Assignment #5: Game Review Review
Review: PC Gamer’s Review of Torment: Tides of Numenera
Chris Thursten does a good job in providing proper background information to the Torment series, as Tides is a spiritual successor to the popular CRPG Planescape: Torment, which released in the 90s. For those familiar with the genre, he name-drops other CRPGs, both new and old, to give context to to how Tides came to be and how it will hold up.
Thursten then dives into the setting of the game, how it differs from Planescape, and giving readers a view into the aesthetic of the game, using apt metaphors and references to invoke a particular mood. This general-purpose info about the setting segues into the player’s role as the Last Castoff, providing readers the goal of the game as well as what they expect to do once they start playing. Thursten goes into how the player’s choices affect the titular “Tides,” which affect other characters’ alignments with you, which form the main crux of this role-playing experience.
It is then that Thursten notes that Tides may be difficult and unfamiliar for those not used to CRPG conventions in the first few hours, he mentions having several rulebooks and campaigns that gave him an advantage in this aspect. However, he mentions that after a few hours after the the game mostly introduces the fascinating aspects of its new world, the player should be relatively fluent in the game’s mechanics. This is an important part of the review as it give readers a heads-up on their initial experiences with the game, which could make-or-break the experience for many. In this section, he mentions to players that this game has lots of reading and is a character-driven story, not for those who like to min-max item stats and equipment. He provides a good summary for those who would like this type of game, and how its core is different from similar games like Pillars of Eternity.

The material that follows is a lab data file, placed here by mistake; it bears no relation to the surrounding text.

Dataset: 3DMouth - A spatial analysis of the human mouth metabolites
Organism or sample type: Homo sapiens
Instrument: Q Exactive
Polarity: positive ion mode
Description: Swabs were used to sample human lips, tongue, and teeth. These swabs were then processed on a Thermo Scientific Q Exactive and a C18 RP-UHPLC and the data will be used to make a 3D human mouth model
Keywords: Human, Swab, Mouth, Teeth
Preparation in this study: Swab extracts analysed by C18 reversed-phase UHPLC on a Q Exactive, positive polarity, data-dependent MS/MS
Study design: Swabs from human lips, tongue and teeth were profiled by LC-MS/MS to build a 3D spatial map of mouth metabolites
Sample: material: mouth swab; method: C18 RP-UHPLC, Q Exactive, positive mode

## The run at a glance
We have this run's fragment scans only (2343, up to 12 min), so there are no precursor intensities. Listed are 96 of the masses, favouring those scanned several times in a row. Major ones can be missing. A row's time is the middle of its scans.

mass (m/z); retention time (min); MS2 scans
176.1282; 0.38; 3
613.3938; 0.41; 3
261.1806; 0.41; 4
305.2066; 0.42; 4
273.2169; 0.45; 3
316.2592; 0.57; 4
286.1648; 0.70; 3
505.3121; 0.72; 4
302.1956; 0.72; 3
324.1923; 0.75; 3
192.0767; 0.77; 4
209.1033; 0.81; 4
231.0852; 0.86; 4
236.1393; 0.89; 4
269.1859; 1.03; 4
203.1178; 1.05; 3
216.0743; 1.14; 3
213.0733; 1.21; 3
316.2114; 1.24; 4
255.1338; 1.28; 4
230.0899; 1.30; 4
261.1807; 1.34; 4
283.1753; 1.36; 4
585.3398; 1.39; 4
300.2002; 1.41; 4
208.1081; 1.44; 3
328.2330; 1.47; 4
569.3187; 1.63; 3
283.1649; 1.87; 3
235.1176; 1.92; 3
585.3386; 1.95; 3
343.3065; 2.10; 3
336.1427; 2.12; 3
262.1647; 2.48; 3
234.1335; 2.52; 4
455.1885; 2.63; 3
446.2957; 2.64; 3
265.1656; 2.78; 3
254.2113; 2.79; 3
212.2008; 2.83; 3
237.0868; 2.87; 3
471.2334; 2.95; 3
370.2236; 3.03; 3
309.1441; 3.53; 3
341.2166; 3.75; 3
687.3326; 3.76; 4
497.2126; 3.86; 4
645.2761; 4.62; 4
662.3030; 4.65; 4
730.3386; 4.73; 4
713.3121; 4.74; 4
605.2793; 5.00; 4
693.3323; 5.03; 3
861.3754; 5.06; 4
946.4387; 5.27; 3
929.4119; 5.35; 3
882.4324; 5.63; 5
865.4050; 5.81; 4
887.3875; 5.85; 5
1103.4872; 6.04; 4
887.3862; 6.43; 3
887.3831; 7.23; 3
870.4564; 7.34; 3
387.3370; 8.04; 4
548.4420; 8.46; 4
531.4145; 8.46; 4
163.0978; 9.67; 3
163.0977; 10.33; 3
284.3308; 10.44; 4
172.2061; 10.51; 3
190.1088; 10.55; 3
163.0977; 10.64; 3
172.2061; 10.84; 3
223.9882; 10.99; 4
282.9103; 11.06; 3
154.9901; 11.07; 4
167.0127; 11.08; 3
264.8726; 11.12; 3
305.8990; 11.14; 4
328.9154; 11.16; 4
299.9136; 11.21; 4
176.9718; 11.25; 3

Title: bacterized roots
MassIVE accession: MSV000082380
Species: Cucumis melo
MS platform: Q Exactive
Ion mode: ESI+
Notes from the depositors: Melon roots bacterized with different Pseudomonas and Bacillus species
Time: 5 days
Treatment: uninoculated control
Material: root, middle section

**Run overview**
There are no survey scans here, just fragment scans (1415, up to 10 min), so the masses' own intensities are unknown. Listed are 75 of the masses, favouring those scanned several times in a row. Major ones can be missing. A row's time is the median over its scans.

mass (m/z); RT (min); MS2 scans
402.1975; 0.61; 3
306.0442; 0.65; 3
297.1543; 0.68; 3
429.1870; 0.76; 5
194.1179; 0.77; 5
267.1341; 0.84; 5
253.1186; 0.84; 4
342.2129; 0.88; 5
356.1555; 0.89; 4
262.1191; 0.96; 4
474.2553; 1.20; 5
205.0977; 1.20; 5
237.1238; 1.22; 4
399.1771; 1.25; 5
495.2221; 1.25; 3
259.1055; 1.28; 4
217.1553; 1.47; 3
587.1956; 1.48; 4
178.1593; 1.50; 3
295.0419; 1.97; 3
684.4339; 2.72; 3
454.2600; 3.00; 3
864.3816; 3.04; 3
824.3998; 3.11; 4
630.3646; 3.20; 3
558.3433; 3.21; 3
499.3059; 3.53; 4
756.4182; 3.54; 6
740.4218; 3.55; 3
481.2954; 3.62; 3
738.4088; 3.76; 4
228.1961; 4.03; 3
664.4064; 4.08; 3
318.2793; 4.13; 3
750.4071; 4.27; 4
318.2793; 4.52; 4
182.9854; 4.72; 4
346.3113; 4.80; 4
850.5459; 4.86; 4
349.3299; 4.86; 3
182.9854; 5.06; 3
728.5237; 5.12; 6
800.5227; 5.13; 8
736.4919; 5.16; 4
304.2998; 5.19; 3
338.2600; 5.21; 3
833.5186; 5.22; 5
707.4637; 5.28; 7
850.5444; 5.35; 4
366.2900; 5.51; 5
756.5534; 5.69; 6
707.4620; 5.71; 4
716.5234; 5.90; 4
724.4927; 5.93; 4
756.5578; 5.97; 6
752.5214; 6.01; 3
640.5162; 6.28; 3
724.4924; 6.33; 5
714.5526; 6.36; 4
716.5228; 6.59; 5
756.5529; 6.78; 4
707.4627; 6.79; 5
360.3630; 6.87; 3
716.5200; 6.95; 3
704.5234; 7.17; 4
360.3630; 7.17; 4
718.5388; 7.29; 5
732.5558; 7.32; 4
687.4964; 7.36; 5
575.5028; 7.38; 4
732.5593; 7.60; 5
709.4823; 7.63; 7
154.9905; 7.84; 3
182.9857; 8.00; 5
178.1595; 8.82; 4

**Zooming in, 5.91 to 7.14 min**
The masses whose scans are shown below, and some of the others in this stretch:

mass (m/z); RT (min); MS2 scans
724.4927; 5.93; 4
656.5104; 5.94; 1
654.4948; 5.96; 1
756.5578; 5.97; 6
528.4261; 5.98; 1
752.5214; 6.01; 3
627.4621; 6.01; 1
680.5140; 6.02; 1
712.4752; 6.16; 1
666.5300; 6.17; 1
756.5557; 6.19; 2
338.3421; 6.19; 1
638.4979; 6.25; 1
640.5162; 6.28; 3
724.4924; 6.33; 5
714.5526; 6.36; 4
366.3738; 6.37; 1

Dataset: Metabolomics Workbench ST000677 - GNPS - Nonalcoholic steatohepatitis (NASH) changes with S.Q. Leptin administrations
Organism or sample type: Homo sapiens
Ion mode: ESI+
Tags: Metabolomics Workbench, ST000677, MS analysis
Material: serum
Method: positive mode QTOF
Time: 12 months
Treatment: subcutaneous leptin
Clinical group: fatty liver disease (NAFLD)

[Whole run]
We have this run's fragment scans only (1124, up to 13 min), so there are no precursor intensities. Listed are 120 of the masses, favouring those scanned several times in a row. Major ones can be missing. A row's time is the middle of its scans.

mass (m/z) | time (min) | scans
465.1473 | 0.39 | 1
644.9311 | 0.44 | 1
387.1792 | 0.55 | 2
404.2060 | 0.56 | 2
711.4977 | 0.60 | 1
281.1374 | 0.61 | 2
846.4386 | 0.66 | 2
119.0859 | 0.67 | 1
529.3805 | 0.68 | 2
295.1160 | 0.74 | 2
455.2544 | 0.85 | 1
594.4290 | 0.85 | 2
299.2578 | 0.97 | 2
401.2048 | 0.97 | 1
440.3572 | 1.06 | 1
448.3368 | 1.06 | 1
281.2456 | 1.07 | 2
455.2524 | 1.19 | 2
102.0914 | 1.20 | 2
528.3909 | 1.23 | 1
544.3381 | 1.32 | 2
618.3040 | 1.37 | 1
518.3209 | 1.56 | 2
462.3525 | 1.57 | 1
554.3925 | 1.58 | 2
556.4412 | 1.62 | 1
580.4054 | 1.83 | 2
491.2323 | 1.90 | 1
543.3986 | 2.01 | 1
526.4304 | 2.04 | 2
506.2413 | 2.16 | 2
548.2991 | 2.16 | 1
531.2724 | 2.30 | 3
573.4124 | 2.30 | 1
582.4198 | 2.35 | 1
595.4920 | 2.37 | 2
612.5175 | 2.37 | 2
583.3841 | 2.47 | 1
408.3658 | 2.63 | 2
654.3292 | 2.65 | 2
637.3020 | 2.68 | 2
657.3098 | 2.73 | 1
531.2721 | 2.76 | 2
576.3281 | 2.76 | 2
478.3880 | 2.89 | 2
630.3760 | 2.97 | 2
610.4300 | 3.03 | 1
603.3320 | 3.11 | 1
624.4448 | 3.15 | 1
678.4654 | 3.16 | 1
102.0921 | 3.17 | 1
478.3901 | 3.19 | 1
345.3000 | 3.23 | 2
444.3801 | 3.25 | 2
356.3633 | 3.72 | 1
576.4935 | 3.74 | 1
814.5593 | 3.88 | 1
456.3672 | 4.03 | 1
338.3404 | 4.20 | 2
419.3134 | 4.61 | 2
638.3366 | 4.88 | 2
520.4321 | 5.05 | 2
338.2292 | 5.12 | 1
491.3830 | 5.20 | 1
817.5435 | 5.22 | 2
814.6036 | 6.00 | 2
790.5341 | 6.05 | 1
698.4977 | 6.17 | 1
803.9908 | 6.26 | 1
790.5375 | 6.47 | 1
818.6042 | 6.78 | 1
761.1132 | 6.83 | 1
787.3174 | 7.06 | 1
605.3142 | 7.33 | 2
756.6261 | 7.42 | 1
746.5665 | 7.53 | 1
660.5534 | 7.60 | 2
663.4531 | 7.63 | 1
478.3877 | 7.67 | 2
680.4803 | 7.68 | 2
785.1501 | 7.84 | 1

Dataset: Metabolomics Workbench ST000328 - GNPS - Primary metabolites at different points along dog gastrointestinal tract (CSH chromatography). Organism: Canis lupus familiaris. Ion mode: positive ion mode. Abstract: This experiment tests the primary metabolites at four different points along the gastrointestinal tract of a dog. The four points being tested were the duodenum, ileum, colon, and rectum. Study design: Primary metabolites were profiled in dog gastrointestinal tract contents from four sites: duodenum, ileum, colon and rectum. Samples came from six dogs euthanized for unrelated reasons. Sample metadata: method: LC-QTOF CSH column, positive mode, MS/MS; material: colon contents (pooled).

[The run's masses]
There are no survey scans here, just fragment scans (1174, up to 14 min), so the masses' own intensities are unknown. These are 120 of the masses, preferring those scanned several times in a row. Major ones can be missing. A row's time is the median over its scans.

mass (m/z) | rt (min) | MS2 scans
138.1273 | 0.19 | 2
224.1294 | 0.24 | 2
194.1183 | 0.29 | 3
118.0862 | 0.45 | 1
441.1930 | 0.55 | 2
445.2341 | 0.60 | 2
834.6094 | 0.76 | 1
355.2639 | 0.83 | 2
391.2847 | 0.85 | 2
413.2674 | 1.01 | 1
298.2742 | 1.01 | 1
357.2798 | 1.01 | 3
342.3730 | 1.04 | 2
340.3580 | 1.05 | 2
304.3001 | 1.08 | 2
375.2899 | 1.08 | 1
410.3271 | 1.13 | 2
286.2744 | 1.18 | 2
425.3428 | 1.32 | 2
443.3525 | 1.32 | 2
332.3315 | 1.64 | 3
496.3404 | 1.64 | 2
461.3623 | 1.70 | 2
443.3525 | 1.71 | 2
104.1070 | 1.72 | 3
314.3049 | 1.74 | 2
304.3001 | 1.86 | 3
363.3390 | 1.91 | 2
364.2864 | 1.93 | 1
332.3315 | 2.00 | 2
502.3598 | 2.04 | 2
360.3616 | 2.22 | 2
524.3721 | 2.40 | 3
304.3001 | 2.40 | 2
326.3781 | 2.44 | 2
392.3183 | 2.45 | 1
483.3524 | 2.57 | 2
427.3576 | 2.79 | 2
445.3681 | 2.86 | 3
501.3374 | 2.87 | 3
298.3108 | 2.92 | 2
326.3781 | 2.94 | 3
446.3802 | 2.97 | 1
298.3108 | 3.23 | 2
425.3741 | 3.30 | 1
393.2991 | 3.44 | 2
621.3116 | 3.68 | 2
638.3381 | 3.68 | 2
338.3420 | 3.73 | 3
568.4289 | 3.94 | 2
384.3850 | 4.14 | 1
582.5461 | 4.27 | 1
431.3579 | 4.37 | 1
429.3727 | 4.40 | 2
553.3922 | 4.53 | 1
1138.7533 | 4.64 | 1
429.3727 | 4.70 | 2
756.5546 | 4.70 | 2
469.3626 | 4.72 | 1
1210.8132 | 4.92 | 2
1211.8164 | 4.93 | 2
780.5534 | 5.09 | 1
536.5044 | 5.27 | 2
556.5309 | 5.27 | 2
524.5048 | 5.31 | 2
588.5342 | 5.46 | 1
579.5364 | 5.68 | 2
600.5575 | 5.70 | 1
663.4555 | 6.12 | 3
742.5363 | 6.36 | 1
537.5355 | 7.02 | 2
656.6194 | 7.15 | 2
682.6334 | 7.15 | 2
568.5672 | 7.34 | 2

Thursten delves into the writing of the game and how it is a very strong point of the game, noting the several unique characters and followers you’ll meet, adding depth to the world. However, he criticizes some aspects of the art direction, saying that it doesn’t match-up to the ‘show don’t tell’ aspect many CRPGs aim for. There is also a note about PC performance, which is important, especially for this demographic, as PC players are arguably the biggest sticklers about a games’ performance on their machines. This reflects how the site keeps in target audience in mind when reviewing games.
Thursten ends the review with some negatives and personal dislikes, namely the occasional buggy pathfinding of followers, how RPG completionists may not find their cup of tea with this game, and the sparse yet drab voice acting for some characters. While he claims these are not deal-breakers, readers can judge how much they mind such issues and react accordingly. In addition, listing these negatives drives home the main point of what gamers would like in this game: those who love using their imagination to fill in the blanks and those who really enjoy role-playing their Last Castoff. He ends the review on a positive note, restating the strangeness of the game, yet still remains fond of the experience.
I believe this is a strong review due to the main emphasis Thursten puts on what types of gamers would enjoy this game, and what aspects of it set it apart from similar games in the same genre. This allows readers to judge whether they should purchase based on their personal preferences, using the information Thursten provides to form an opinion for themselves. While there is a number score attached to the game, this is more of a general guideline than a definitive number. A game could be more or less the sum of its parts, and I believe Thursten’s review (and other PC Gamer reviews), keep that notion as a focal point in their articles masterfully.